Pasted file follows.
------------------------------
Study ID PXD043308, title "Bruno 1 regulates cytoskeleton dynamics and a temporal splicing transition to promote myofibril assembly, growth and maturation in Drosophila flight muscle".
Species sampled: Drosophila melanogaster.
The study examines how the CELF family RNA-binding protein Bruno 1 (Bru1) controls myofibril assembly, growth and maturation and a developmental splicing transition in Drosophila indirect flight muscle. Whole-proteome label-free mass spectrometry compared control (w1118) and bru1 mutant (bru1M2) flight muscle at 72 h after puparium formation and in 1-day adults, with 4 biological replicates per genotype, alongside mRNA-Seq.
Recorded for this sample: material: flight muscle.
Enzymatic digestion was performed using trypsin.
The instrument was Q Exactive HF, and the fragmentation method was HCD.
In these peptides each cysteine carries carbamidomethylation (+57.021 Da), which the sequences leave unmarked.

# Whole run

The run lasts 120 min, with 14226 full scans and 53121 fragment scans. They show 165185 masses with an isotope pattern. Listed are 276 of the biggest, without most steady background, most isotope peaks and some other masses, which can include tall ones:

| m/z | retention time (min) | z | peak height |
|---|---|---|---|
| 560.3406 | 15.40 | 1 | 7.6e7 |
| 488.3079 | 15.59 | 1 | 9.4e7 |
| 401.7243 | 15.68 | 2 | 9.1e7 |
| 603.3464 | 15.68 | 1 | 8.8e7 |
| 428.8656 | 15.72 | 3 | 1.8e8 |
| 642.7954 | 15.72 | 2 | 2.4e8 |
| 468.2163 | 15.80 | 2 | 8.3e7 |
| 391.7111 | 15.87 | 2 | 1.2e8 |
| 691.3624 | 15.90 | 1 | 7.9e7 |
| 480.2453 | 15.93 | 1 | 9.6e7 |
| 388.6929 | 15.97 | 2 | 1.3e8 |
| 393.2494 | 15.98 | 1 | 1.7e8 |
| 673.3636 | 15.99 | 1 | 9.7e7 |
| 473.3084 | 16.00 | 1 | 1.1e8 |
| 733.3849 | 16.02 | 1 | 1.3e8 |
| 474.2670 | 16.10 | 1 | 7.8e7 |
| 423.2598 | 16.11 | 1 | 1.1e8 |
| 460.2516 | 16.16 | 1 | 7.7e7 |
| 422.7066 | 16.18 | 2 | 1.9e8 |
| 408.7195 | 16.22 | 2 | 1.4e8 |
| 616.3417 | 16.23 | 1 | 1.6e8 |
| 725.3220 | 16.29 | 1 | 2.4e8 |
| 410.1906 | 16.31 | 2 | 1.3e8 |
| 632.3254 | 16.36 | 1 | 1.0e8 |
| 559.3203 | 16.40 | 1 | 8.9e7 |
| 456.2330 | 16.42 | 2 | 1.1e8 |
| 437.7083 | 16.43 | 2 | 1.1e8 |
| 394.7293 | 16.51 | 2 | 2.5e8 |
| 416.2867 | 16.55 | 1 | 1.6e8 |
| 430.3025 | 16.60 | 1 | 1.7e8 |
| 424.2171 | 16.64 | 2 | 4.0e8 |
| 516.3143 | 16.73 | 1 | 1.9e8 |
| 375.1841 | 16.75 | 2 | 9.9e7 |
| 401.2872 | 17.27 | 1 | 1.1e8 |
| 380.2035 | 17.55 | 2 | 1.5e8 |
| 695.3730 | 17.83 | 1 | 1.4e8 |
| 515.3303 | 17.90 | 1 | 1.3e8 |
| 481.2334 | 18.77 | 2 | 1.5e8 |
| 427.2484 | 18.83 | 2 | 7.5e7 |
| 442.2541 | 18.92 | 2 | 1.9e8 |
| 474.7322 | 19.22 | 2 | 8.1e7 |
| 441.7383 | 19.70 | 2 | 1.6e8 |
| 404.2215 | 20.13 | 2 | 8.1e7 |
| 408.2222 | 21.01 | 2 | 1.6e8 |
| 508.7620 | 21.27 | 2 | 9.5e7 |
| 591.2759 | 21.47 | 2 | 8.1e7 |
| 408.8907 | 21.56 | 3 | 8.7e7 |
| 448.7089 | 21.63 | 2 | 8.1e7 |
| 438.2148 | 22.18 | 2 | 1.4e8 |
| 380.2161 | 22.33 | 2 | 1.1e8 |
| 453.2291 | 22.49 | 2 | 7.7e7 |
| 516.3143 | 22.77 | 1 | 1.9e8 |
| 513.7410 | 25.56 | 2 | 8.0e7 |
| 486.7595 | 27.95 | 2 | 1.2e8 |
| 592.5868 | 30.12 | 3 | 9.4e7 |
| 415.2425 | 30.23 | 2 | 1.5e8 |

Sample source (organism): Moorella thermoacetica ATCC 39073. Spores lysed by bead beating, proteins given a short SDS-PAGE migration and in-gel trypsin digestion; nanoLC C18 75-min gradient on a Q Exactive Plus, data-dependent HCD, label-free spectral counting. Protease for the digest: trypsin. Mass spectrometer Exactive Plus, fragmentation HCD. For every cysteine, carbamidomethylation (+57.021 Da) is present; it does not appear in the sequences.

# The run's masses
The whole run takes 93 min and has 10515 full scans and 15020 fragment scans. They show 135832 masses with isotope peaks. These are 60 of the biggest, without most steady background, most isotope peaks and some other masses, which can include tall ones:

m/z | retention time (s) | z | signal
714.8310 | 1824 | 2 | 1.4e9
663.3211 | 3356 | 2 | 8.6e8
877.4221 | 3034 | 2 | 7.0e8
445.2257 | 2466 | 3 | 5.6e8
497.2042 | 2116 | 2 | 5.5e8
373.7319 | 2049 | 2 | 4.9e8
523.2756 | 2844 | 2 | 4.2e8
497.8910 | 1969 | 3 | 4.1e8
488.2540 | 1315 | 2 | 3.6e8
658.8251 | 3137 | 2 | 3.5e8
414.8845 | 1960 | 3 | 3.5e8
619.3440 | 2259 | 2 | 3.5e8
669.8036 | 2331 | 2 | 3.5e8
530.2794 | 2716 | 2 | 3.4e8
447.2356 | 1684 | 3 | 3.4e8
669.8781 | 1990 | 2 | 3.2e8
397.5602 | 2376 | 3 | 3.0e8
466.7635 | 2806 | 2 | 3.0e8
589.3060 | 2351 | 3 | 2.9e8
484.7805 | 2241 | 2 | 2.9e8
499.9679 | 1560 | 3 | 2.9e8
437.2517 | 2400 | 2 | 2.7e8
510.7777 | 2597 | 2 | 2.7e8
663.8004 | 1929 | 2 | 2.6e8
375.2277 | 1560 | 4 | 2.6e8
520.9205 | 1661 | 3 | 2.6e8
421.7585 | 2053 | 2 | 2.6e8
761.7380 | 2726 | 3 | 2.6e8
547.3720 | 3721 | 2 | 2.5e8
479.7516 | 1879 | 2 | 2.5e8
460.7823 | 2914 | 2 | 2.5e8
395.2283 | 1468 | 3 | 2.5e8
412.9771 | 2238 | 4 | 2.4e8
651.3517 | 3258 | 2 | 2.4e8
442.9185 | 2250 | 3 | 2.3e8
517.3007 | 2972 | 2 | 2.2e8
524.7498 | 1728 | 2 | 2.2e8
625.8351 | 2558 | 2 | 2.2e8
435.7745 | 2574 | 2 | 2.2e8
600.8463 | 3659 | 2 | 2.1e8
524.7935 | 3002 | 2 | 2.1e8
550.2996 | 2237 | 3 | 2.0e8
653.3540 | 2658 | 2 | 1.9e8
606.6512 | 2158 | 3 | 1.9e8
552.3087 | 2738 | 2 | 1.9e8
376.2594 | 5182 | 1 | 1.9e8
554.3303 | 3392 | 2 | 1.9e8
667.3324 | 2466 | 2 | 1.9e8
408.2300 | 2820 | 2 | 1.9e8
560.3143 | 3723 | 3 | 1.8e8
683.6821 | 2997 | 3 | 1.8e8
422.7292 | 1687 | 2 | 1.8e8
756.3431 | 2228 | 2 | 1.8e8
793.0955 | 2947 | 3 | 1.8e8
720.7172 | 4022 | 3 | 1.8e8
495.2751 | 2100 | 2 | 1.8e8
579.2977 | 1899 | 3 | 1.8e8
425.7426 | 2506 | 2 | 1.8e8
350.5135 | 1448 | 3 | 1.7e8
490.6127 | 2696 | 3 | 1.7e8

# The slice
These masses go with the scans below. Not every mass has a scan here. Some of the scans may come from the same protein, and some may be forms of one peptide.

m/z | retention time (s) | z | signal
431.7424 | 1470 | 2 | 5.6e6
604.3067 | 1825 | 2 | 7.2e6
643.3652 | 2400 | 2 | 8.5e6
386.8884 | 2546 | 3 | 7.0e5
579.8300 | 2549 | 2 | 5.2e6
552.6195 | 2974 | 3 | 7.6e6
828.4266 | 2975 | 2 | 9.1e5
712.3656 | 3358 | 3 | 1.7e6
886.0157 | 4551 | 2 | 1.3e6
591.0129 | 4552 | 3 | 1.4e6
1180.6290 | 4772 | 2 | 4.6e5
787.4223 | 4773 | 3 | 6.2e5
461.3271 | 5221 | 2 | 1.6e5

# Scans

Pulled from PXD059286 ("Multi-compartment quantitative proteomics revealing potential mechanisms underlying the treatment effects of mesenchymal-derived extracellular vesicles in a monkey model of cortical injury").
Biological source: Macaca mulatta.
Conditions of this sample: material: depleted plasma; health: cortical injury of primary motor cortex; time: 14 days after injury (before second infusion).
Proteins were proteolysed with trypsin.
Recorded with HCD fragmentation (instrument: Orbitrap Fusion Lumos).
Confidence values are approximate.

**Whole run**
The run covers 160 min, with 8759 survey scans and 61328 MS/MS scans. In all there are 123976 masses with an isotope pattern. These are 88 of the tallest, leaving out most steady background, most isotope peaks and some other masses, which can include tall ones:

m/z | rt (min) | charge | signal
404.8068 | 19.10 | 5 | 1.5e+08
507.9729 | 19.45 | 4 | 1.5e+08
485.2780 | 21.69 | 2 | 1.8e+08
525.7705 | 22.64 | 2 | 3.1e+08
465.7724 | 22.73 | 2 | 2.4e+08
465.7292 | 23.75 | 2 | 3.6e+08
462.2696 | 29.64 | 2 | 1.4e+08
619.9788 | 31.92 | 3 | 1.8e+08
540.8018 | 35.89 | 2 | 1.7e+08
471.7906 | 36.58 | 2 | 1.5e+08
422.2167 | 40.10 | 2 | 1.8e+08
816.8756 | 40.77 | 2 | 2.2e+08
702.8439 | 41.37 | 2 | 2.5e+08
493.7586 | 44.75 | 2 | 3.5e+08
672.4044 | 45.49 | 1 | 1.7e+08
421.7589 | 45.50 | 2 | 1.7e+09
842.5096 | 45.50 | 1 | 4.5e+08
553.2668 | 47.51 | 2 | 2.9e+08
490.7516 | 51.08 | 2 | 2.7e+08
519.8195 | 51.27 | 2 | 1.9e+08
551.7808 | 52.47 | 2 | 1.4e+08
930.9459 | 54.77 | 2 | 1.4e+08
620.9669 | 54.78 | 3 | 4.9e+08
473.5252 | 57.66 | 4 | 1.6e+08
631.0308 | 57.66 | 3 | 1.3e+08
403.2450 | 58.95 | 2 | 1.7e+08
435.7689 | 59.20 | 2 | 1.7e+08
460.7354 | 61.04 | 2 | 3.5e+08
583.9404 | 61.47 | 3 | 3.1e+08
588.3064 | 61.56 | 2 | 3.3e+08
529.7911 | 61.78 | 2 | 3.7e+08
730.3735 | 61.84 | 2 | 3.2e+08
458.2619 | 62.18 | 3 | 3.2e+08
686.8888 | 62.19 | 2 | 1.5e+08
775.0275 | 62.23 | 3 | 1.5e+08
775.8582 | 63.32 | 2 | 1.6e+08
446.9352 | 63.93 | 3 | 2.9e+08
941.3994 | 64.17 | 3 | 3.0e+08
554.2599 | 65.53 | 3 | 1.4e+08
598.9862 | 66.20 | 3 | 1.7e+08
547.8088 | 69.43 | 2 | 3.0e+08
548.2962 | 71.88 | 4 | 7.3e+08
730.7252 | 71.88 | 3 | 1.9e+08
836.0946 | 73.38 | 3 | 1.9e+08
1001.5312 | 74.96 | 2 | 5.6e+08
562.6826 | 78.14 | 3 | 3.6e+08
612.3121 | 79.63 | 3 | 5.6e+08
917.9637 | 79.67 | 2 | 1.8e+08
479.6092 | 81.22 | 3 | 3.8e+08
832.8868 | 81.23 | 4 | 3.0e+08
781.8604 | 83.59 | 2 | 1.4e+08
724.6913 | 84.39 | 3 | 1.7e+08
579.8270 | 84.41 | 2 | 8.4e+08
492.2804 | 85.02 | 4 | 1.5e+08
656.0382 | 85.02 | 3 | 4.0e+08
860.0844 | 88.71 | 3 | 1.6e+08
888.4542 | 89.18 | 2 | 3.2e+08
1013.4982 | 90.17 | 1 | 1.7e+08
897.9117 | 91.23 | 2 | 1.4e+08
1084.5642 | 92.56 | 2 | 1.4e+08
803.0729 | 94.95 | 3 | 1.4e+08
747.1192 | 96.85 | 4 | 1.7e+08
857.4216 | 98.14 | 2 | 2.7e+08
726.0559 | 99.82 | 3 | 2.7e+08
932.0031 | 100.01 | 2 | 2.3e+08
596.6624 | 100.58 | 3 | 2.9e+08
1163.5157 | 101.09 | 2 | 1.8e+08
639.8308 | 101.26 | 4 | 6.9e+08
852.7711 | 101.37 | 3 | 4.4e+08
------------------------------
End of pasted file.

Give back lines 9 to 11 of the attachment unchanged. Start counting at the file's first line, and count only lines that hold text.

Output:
The run lasts 120 min, with 14226 full scans and 53121 fragment scans. They show 165185 masses with an isotope pattern. Listed are 276 of the biggest, without most steady background, most isotope peaks and some other masses, which can include tall ones:

| m/z | retention time (min) | z | peak height |
|---|---|---|---|